He taught us how to make brilliant trout flies, to use fishing in our small shining pool. It was a waste of time, since nothing lurked in the pond save fat sluggish suckers which wouldn’t have risen to any bait; but we fished hopefully for hours, nevertheless.
He went with us, too, to the “quite dreadful” library of Anna’s which mother had mentioned.
It was not dreadful at all—merely a large, rather musty room on the second floor of her grandmother’s house. It was full of books, stacked haphazardly in homemade shelves, with homemade benches running along in front of them.
In that room the difference between John’s age and ours seemed to dwindle. He seemed no older than my brother Ron, as he lay on the worn green carpet beside us, a leather cushion at his head.
He shared our triumph in catching up with the expurgated portions of the books which mother was reading us— the murder of Nancy in “Oliver Twist,” and of Uncle Tom in “Uncle Tom’s Cabin.” And he listened with our pleasure to the soft sound of Anna’s voice as she read aloud.
Anna did not read to us as mother did, a chapter at a time. When possible she read a book at a time. There was one rainy day which we devoted entirely to “Coral Island,” interrupting only once in a while to make forays on Mrs. Christoferson’s cookie jar and apple bin.
We liked that room, and that summer, and Anna. And so did John. It was the one summer in all our lives when time did not exist.
And then one day John came down to the pool while Anna and the rest of us girls were swimming.
Those swmünmg sessions were something we had never bothered to mention to mother. They were Anna’s idea. The boys had always gone swimming, carefully excluding the girls; and she had decided suddenly that there was no reason why we should be denied the sport.
So she would send the boys firmly away, and we would retire to the shelter of the tall trees and undress.
We always retained our bloomers. They were heavy flannelette, navyblue, and caught with elastic at waist and knee. After we had swam several times across the pool, and practiced diving from the fallen maple tree, we would climb up on the rocks on the sunny side of the water, and lie about until we were dry.
We were posed so one day when John Westcott, not knowing the restrictions, came down the path toward us.
In an instant flurry all of us but Anna were in the protecting pool. She stayed where she was, turning her dark gaze upon him. Actually, she was more than adequately clothed, for her black hair fell as densely about her as a cloak.
“The boys are not allowed down here while we swim,” she told him mildly. And he turned away.
But he hesitated, gazing back at her for a moment, before he went up the ravine. And that was unfortunate. For Mrs. Somerset Blackley, who had reported in the matter of the Methodist Church steps, had come down to the pool for an armful of fern, and saw them so; and went back to carry the tale to the town.
THAT story, reaching Grace Orchard, must have been the reason for the big party her parents gave the next week end. Looking back, though, I suspect it was only the final reason. For she must have wonderèd, before that, why the . games of a group of children should so cut into the time John spent with her. Knowing her, I suspect also that the story, gossiped vigorously through that small town, must have infuriated her almost to the point of deciding to break things off with John.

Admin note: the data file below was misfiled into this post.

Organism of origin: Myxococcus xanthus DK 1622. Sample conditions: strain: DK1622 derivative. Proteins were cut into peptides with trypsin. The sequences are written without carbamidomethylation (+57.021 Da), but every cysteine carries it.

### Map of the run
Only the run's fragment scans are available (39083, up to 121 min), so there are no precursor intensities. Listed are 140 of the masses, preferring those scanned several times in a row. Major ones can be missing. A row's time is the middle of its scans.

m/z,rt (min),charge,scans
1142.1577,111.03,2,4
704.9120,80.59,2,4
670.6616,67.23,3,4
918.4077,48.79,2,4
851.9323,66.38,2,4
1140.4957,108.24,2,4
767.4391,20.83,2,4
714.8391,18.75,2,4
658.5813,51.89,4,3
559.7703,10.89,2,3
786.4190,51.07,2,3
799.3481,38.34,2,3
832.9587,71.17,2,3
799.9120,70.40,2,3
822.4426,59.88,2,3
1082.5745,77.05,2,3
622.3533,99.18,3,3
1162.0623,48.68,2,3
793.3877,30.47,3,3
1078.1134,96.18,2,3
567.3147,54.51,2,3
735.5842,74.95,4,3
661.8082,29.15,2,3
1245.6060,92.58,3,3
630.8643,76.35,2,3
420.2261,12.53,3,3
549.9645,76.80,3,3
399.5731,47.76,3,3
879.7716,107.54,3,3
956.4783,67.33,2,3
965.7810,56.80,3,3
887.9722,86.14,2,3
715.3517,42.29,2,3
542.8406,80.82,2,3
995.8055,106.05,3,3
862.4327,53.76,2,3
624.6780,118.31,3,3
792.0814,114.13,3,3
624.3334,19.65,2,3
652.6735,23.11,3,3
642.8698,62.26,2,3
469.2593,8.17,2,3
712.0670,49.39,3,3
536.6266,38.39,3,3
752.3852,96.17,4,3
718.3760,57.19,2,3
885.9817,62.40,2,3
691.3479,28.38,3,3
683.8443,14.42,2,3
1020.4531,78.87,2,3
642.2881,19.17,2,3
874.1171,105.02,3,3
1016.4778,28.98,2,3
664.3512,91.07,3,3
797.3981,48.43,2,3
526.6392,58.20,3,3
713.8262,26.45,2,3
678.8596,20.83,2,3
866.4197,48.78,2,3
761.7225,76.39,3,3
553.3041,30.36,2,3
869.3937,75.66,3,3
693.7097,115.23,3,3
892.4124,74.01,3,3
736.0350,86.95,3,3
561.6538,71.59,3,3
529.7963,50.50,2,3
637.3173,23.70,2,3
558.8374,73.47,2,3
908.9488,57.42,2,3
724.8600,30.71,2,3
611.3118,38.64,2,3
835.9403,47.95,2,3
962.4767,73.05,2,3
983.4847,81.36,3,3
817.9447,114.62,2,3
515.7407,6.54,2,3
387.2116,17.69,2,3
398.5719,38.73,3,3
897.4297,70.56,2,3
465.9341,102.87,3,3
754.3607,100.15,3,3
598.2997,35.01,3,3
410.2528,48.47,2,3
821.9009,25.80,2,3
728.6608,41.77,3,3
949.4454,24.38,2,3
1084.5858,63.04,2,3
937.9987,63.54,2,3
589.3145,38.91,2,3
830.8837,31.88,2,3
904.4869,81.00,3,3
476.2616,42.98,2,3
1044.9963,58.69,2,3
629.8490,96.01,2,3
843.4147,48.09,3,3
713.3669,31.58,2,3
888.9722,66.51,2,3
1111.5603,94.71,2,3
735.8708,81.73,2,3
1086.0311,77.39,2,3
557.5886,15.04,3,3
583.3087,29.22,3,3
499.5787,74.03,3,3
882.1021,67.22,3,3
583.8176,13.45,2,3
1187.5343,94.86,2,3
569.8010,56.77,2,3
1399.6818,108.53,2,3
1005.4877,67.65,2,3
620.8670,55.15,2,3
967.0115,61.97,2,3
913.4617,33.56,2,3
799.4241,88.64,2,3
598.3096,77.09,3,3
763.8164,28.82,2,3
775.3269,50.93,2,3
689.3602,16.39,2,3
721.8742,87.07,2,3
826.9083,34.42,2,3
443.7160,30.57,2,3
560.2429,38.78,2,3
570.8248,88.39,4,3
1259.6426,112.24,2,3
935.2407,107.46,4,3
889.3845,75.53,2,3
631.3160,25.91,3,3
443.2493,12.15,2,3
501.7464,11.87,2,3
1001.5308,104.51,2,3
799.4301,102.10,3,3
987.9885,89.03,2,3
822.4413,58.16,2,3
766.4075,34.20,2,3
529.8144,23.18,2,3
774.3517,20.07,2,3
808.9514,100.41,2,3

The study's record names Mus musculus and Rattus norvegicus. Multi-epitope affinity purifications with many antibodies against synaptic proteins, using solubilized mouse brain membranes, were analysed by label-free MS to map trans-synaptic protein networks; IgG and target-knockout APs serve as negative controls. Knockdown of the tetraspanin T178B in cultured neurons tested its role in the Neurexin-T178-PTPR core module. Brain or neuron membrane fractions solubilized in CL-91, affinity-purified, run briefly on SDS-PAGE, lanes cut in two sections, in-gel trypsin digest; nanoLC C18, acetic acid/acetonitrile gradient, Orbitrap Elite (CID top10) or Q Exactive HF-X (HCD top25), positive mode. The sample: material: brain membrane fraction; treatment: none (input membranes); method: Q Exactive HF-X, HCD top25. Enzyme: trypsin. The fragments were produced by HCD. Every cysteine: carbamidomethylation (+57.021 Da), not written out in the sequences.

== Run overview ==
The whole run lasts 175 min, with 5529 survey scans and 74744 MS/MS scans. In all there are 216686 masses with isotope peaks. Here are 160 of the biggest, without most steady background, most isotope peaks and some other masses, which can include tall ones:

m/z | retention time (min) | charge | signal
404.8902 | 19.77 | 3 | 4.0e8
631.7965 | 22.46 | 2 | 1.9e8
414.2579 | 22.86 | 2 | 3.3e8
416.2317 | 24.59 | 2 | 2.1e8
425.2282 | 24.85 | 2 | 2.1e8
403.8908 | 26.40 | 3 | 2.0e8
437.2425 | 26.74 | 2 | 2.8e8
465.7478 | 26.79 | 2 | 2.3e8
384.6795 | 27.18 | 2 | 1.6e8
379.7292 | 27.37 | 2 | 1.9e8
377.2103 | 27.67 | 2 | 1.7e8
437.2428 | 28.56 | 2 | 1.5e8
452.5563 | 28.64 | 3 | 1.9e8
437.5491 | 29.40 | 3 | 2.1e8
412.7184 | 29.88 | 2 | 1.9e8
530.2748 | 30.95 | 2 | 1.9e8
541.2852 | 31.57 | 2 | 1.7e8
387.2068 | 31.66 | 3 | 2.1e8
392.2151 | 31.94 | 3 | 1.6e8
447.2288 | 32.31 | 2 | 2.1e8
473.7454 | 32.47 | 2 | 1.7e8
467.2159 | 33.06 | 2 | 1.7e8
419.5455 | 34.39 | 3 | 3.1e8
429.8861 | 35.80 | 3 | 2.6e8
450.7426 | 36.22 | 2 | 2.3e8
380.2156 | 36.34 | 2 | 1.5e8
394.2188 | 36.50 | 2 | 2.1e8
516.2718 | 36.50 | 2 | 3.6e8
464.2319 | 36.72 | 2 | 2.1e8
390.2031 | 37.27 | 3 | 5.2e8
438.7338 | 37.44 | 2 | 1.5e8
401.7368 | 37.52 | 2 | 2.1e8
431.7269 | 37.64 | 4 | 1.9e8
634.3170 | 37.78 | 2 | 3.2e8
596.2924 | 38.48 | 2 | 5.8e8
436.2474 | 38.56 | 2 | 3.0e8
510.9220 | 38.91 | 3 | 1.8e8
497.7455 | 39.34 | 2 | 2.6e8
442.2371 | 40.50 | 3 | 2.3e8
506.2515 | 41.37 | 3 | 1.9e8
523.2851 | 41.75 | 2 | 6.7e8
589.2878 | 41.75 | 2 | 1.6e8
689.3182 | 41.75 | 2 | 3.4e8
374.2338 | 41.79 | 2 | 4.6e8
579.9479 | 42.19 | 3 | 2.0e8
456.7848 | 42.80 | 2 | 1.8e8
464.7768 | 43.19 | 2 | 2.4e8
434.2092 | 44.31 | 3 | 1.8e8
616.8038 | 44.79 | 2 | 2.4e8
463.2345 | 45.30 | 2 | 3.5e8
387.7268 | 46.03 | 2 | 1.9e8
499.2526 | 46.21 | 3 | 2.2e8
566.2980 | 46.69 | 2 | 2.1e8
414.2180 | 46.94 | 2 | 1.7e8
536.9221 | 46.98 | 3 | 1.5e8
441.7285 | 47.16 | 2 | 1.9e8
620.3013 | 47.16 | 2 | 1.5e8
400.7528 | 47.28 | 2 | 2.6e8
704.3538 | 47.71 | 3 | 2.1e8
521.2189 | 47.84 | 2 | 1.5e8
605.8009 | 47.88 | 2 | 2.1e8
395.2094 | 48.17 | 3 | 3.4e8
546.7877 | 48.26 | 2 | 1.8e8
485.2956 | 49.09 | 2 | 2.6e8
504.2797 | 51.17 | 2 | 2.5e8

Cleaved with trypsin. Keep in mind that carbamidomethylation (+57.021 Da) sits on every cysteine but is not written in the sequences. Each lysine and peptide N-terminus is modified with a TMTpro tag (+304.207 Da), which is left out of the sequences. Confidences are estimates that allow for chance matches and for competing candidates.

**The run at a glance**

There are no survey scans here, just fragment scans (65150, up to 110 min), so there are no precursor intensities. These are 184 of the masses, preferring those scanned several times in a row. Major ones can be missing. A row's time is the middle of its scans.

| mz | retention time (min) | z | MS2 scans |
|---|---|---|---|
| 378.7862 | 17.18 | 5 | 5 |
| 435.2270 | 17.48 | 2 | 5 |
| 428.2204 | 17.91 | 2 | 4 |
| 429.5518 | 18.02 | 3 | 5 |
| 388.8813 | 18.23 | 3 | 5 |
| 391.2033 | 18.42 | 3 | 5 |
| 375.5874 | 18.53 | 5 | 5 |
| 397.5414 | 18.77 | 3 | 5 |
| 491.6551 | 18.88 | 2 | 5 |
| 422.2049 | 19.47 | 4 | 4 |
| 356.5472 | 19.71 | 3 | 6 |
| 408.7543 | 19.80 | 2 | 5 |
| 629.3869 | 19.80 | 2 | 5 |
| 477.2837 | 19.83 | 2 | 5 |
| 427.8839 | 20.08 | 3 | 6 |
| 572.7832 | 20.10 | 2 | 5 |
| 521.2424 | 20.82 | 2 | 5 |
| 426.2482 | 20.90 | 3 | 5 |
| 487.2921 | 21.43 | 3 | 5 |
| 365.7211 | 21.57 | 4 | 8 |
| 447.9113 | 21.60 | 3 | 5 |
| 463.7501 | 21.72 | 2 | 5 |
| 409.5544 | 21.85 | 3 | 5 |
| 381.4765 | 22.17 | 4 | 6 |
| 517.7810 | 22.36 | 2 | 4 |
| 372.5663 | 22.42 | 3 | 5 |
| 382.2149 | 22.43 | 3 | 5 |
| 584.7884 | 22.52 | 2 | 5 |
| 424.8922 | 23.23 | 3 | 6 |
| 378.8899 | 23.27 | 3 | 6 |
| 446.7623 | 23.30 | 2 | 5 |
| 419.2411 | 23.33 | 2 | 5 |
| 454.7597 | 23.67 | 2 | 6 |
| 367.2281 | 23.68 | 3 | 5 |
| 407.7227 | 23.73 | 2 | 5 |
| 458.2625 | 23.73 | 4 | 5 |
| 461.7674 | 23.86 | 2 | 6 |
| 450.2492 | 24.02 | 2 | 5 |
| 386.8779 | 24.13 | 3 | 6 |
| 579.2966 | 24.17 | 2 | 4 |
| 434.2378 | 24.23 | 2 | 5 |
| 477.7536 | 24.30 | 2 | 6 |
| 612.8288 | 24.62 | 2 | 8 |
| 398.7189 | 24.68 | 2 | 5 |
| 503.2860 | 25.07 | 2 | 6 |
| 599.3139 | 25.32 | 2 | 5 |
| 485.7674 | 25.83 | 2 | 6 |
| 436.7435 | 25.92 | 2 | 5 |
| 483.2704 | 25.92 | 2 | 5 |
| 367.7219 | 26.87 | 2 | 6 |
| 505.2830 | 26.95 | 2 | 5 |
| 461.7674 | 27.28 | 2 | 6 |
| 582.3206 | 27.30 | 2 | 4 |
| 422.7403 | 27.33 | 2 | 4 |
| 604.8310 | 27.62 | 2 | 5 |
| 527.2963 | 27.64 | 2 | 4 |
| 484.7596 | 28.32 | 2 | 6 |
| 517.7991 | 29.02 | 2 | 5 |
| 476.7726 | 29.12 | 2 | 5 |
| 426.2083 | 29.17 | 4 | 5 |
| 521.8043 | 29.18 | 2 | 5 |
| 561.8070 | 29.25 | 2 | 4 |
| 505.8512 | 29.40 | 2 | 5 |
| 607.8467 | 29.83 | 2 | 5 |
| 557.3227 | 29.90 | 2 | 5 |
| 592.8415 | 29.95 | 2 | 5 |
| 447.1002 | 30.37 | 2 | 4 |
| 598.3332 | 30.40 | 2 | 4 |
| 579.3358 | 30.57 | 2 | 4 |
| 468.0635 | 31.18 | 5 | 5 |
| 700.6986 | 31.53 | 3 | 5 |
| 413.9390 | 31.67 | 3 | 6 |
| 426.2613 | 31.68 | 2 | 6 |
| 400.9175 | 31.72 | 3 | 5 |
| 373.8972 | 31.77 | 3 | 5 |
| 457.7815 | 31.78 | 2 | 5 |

But not quite. For even then Grace recognized a good thing when she saw it.
The party, or social, as we called it, was to follow the shingling bee at the Methodist parsonage. The Ladies’ Aid had bought the shingles, and the men in the congregation were to come on Saturday to put on the new roof. They would be accompanied by their wives, who would set up long tables on the front lawn, and by their children, who would join us in the ravine.
And then in the evening we were to go to the Orchard’s big house on the outskirts of town.
We told Anna about it, sitting down in our favorite spot among the trees. She was interested, but a little quiet. After a while she said,
“Do you suppose it would be all right if I went?”
“Anybody can go,” agreed Harold. “You could go.”
“I would need some new clothes.” She looked with disfavor at her sacklike cotton dress.
We were surprised. We had become accustomed to Anna as she was. It did not seem right to think of her in a conventional frock.
And the frock she wore the evening of the party was not exactly conventional.
“She would have, it,” I heard Mrs. Henderson, whose husband owned the general store, tell Mrs. Somerset Blackley. “We keep them for the Doukhoboi-s.”
It was different from the dresses
worn by the other women. Their skirts were short, above their kneecaps, and straight, so that their bodies had no curves at all.
Anna’s skirt was gathered full to her true waist, like a peasant woman’s, and swept halfway to her ankle, and she was all curves. And her little brown feet that had always been bare before were locked up in a pair of heavy black sandals.
The Ladies’ Aid made ice cream in big freezers in the summer kitchen, and we children played at musical chairs on the lawn, and the young couples put on charades in the parlor.
Anna was with no group. Her black hair, bound up in a heavy and unfamiliar roll on the back of her neck, made her look older, and put a distance between her and us. And the couples ignored her.
As the Ladies’ Aid passed the huge dishes of ice cream about at the supper hour Mr. Orchard banged with His spoon on the table for silence.